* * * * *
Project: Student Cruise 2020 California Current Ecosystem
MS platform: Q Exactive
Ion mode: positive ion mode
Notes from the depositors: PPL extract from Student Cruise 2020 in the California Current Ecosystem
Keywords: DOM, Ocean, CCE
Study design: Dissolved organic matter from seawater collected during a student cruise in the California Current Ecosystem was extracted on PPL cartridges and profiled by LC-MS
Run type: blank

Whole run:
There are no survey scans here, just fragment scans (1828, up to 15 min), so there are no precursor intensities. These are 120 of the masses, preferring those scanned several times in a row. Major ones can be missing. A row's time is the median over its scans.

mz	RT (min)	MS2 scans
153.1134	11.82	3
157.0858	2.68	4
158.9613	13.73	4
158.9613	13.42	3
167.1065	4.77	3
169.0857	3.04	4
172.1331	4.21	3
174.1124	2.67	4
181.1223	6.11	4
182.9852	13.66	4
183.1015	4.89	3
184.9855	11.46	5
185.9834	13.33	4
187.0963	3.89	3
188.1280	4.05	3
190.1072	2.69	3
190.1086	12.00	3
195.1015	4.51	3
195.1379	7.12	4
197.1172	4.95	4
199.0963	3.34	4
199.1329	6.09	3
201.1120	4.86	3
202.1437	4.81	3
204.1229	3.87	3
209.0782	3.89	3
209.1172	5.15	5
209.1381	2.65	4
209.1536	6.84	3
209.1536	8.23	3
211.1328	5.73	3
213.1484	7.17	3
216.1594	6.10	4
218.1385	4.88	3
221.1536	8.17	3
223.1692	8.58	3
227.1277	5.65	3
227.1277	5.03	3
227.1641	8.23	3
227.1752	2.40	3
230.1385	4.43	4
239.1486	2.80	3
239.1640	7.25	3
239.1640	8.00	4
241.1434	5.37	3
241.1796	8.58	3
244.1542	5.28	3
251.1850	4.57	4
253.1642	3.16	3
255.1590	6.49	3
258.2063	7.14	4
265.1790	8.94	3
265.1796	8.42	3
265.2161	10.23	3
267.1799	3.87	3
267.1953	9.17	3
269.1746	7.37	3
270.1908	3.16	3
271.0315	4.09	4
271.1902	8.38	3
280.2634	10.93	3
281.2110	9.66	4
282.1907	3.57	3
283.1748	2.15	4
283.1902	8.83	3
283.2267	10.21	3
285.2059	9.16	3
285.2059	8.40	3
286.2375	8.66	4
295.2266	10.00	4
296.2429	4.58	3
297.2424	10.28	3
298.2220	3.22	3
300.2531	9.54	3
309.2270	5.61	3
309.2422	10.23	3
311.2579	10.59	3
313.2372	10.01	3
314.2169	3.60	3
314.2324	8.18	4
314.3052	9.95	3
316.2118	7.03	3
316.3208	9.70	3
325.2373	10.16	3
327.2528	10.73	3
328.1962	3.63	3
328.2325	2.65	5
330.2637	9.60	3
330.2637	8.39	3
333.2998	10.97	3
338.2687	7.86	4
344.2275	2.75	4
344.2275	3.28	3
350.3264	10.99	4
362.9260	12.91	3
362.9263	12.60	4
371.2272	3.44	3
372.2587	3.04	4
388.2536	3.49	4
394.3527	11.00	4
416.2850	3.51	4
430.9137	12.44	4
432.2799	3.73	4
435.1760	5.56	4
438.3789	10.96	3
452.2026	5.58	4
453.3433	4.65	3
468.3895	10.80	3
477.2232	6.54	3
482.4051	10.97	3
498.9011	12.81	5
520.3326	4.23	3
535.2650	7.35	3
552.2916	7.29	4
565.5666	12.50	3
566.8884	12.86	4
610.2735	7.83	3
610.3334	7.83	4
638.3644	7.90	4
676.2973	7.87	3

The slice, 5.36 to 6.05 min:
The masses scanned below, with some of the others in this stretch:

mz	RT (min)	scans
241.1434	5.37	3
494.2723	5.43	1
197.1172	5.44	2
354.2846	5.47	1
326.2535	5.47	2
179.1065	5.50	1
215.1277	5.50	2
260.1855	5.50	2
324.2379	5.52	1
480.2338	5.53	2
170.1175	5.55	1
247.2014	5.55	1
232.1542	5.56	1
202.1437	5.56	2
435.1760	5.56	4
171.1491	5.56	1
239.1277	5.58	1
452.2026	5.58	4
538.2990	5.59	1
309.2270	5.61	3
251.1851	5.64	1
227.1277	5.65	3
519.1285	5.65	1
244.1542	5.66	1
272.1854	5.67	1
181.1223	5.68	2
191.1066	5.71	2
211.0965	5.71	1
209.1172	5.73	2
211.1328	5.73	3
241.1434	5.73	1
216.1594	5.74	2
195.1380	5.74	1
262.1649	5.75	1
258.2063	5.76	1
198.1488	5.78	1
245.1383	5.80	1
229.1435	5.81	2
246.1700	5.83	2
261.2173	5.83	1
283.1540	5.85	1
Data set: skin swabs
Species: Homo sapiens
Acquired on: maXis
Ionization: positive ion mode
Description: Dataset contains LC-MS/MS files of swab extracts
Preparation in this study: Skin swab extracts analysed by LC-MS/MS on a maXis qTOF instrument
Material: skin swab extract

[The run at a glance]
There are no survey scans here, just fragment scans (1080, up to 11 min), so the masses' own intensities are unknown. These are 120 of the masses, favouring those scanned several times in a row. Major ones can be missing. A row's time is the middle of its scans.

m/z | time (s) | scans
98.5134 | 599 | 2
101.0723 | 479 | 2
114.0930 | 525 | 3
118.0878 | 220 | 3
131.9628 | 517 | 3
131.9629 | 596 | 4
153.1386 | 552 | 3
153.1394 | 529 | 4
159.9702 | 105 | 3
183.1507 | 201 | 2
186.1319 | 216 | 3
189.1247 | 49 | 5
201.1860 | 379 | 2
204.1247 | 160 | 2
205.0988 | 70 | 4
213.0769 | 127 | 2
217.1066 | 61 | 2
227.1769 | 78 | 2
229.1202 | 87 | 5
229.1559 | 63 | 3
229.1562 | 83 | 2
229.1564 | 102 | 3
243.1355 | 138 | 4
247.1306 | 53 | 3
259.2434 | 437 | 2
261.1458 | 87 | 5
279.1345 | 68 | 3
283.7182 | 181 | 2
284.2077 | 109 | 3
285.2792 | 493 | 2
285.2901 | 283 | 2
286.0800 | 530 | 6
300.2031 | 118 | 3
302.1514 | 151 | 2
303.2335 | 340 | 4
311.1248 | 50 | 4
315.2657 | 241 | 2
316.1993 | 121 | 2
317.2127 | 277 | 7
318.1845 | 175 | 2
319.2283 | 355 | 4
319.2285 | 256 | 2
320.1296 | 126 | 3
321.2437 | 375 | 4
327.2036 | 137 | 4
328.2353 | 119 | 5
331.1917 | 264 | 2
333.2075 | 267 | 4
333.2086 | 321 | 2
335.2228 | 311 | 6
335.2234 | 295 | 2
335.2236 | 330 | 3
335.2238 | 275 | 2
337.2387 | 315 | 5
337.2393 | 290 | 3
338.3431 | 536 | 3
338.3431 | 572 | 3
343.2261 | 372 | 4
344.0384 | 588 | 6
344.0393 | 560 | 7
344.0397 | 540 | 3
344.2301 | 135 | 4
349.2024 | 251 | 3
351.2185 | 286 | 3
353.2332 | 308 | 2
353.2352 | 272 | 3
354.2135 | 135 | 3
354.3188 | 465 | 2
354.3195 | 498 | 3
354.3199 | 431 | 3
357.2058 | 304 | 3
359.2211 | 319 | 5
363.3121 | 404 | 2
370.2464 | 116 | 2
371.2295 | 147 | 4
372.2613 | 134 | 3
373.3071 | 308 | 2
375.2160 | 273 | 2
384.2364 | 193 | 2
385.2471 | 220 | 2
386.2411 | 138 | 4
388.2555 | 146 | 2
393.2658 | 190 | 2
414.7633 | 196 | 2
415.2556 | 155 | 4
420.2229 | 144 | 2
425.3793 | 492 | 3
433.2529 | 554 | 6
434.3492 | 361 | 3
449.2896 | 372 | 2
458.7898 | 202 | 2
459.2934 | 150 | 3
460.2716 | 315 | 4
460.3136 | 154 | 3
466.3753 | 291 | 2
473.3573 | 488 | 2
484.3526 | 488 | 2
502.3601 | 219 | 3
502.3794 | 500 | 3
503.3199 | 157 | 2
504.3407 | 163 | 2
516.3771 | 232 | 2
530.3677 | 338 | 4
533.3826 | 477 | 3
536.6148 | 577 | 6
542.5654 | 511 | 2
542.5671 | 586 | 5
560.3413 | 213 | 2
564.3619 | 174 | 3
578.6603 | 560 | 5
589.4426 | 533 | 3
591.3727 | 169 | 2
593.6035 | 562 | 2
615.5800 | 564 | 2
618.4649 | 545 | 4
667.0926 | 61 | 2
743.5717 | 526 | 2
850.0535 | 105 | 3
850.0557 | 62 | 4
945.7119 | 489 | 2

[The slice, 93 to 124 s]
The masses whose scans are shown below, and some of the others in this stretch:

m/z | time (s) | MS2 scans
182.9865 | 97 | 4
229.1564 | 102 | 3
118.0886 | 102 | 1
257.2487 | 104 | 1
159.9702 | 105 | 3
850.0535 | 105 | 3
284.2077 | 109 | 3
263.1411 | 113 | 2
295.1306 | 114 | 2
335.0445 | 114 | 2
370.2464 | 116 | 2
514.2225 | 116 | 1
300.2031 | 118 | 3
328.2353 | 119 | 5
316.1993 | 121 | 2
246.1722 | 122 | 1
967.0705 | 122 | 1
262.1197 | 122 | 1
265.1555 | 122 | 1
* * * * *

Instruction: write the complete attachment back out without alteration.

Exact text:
Project: Student Cruise 2020 California Current Ecosystem
MS platform: Q Exactive
Ion mode: positive ion mode
Notes from the depositors: PPL extract from Student Cruise 2020 in the California Current Ecosystem
Keywords: DOM, Ocean, CCE
Study design: Dissolved organic matter from seawater collected during a student cruise in the California Current Ecosystem was extracted on PPL cartridges and profiled by LC-MS
Run type: blank

Whole run:
There are no survey scans here, just fragment scans (1828, up to 15 min), so there are no precursor intensities. These are 120 of the masses, preferring those scanned several times in a row. Major ones can be missing. A row's time is the median over its scans.

mz	RT (min)	MS2 scans
153.1134	11.82	3
157.0858	2.68	4
158.9613	13.73	4
158.9613	13.42	3
167.1065	4.77	3
169.0857	3.04	4
172.1331	4.21	3
174.1124	2.67	4
181.1223	6.11	4
182.9852	13.66	4
183.1015	4.89	3
184.9855	11.46	5
185.9834	13.33	4
187.0963	3.89	3
188.1280	4.05	3
190.1072	2.69	3
190.1086	12.00	3
195.1015	4.51	3
195.1379	7.12	4
197.1172	4.95	4
199.0963	3.34	4
199.1329	6.09	3
201.1120	4.86	3
202.1437	4.81	3
204.1229	3.87	3
209.0782	3.89	3
209.1172	5.15	5
209.1381	2.65	4
209.1536	6.84	3
209.1536	8.23	3
211.1328	5.73	3
213.1484	7.17	3
216.1594	6.10	4
218.1385	4.88	3
221.1536	8.17	3
223.1692	8.58	3
227.1277	5.65	3
227.1277	5.03	3
227.1641	8.23	3
227.1752	2.40	3
230.1385	4.43	4
239.1486	2.80	3
239.1640	7.25	3
239.1640	8.00	4
241.1434	5.37	3
241.1796	8.58	3
244.1542	5.28	3
251.1850	4.57	4
253.1642	3.16	3
255.1590	6.49	3
258.2063	7.14	4
265.1790	8.94	3
265.1796	8.42	3
265.2161	10.23	3
267.1799	3.87	3
267.1953	9.17	3
269.1746	7.37	3
270.1908	3.16	3
271.0315	4.09	4
271.1902	8.38	3
280.2634	10.93	3
281.2110	9.66	4
282.1907	3.57	3
283.1748	2.15	4
283.1902	8.83	3
283.2267	10.21	3
285.2059	9.16	3
285.2059	8.40	3
286.2375	8.66	4
295.2266	10.00	4
296.2429	4.58	3
297.2424	10.28	3
298.2220	3.22	3
300.2531	9.54	3
309.2270	5.61	3
309.2422	10.23	3
311.2579	10.59	3
313.2372	10.01	3
314.2169	3.60	3
314.2324	8.18	4
314.3052	9.95	3
316.2118	7.03	3
316.3208	9.70	3
325.2373	10.16	3
327.2528	10.73	3
328.1962	3.63	3
328.2325	2.65	5
330.2637	9.60	3
330.2637	8.39	3
333.2998	10.97	3
338.2687	7.86	4
344.2275	2.75	4
344.2275	3.28	3
350.3264	10.99	4
362.9260	12.91	3
362.9263	12.60	4
371.2272	3.44	3
372.2587	3.04	4
388.2536	3.49	4
394.3527	11.00	4
416.2850	3.51	4
430.9137	12.44	4
432.2799	3.73	4
435.1760	5.56	4
438.3789	10.96	3
452.2026	5.58	4
453.3433	4.65	3
468.3895	10.80	3
477.2232	6.54	3
482.4051	10.97	3
498.9011	12.81	5
520.3326	4.23	3
535.2650	7.35	3
552.2916	7.29	4
565.5666	12.50	3
566.8884	12.86	4
610.2735	7.83	3
610.3334	7.83	4
638.3644	7.90	4
676.2973	7.87	3

The slice, 5.36 to 6.05 min:
The masses scanned below, with some of the others in this stretch:

mz	RT (min)	scans
241.1434	5.37	3
494.2723	5.43	1
197.1172	5.44	2
354.2846	5.47	1
326.2535	5.47	2
179.1065	5.50	1
215.1277	5.50	2
260.1855	5.50	2
324.2379	5.52	1
480.2338	5.53	2
170.1175	5.55	1
247.2014	5.55	1
232.1542	5.56	1
202.1437	5.56	2
435.1760	5.56	4
171.1491	5.56	1
239.1277	5.58	1
452.2026	5.58	4
538.2990	5.59	1
309.2270	5.61	3
251.1851	5.64	1
227.1277	5.65	3
519.1285	5.65	1
244.1542	5.66	1
272.1854	5.67	1
181.1223	5.68	2
191.1066	5.71	2
211.0965	5.71	1
209.1172	5.73	2
211.1328	5.73	3
241.1434	5.73	1
216.1594	5.74	2
195.1380	5.74	1
262.1649	5.75	1
258.2063	5.76	1
198.1488	5.78	1
245.1383	5.80	1
229.1435	5.81	2
246.1700	5.83	2
261.2173	5.83	1
283.1540	5.85	1
Data set: skin swabs
Species: Homo sapiens
Acquired on: maXis
Ionization: positive ion mode
Description: Dataset contains LC-MS/MS files of swab extracts
Preparation in this study: Skin swab extracts analysed by LC-MS/MS on a maXis qTOF instrument
Material: skin swab extract

[The run at a glance]
There are no survey scans here, just fragment scans (1080, up to 11 min), so the masses' own intensities are unknown. These are 120 of the masses, favouring those scanned several times in a row. Major ones can be missing. A row's time is the middle of its scans.

m/z | time (s) | scans
98.5134 | 599 | 2
101.0723 | 479 | 2
114.0930 | 525 | 3
118.0878 | 220 | 3
131.9628 | 517 | 3
131.9629 | 596 | 4
153.1386 | 552 | 3
153.1394 | 529 | 4
159.9702 | 105 | 3
183.1507 | 201 | 2
186.1319 | 216 | 3
189.1247 | 49 | 5
201.1860 | 379 | 2
204.1247 | 160 | 2
205.0988 | 70 | 4
213.0769 | 127 | 2
217.1066 | 61 | 2
227.1769 | 78 | 2
229.1202 | 87 | 5
229.1559 | 63 | 3
229.1562 | 83 | 2
229.1564 | 102 | 3
243.1355 | 138 | 4
247.1306 | 53 | 3
259.2434 | 437 | 2
261.1458 | 87 | 5
279.1345 | 68 | 3
283.7182 | 181 | 2
284.2077 | 109 | 3
285.2792 | 493 | 2
285.2901 | 283 | 2
286.0800 | 530 | 6
300.2031 | 118 | 3
302.1514 | 151 | 2
303.2335 | 340 | 4
311.1248 | 50 | 4
315.2657 | 241 | 2
316.1993 | 121 | 2
317.2127 | 277 | 7
318.1845 | 175 | 2
319.2283 | 355 | 4
319.2285 | 256 | 2
320.1296 | 126 | 3
321.2437 | 375 | 4
327.2036 | 137 | 4
328.2353 | 119 | 5
331.1917 | 264 | 2
333.2075 | 267 | 4
333.2086 | 321 | 2
335.2228 | 311 | 6
335.2234 | 295 | 2
335.2236 | 330 | 3
335.2238 | 275 | 2
337.2387 | 315 | 5
337.2393 | 290 | 3
338.3431 | 536 | 3
338.3431 | 572 | 3
343.2261 | 372 | 4
344.0384 | 588 | 6
344.0393 | 560 | 7
344.0397 | 540 | 3
344.2301 | 135 | 4
349.2024 | 251 | 3
351.2185 | 286 | 3
353.2332 | 308 | 2
353.2352 | 272 | 3
354.2135 | 135 | 3
354.3188 | 465 | 2
354.3195 | 498 | 3
354.3199 | 431 | 3
357.2058 | 304 | 3
359.2211 | 319 | 5
363.3121 | 404 | 2
370.2464 | 116 | 2
371.2295 | 147 | 4
372.2613 | 134 | 3
373.3071 | 308 | 2
375.2160 | 273 | 2
384.2364 | 193 | 2
385.2471 | 220 | 2
386.2411 | 138 | 4
388.2555 | 146 | 2
393.2658 | 190 | 2
414.7633 | 196 | 2
415.2556 | 155 | 4
420.2229 | 144 | 2
425.3793 | 492 | 3
433.2529 | 554 | 6
434.3492 | 361 | 3
449.2896 | 372 | 2
458.7898 | 202 | 2
459.2934 | 150 | 3
460.2716 | 315 | 4
460.3136 | 154 | 3
466.3753 | 291 | 2
473.3573 | 488 | 2
484.3526 | 488 | 2
502.3601 | 219 | 3
502.3794 | 500 | 3
503.3199 | 157 | 2
504.3407 | 163 | 2
516.3771 | 232 | 2
530.3677 | 338 | 4
533.3826 | 477 | 3
536.6148 | 577 | 6
542.5654 | 511 | 2
542.5671 | 586 | 5
560.3413 | 213 | 2
564.3619 | 174 | 3
578.6603 | 560 | 5
589.4426 | 533 | 3
591.3727 | 169 | 2
593.6035 | 562 | 2
615.5800 | 564 | 2
618.4649 | 545 | 4
667.0926 | 61 | 2
743.5717 | 526 | 2
850.0535 | 105 | 3
850.0557 | 62 | 4
945.7119 | 489 | 2

[The slice, 93 to 124 s]
The masses whose scans are shown below, and some of the others in this stretch:

m/z | time (s) | MS2 scans
182.9865 | 97 | 4
229.1564 | 102 | 3
118.0886 | 102 | 1
257.2487 | 104 | 1
159.9702 | 105 | 3
850.0535 | 105 | 3
284.2077 | 109 | 3
263.1411 | 113 | 2
295.1306 | 114 | 2
335.0445 | 114 | 2
370.2464 | 116 | 2
514.2225 | 116 | 1
300.2031 | 118 | 3
328.2353 | 119 | 5
316.1993 | 121 | 2
246.1722 | 122 | 1
967.0705 | 122 | 1
262.1197 | 122 | 1
265.1555 | 122 | 1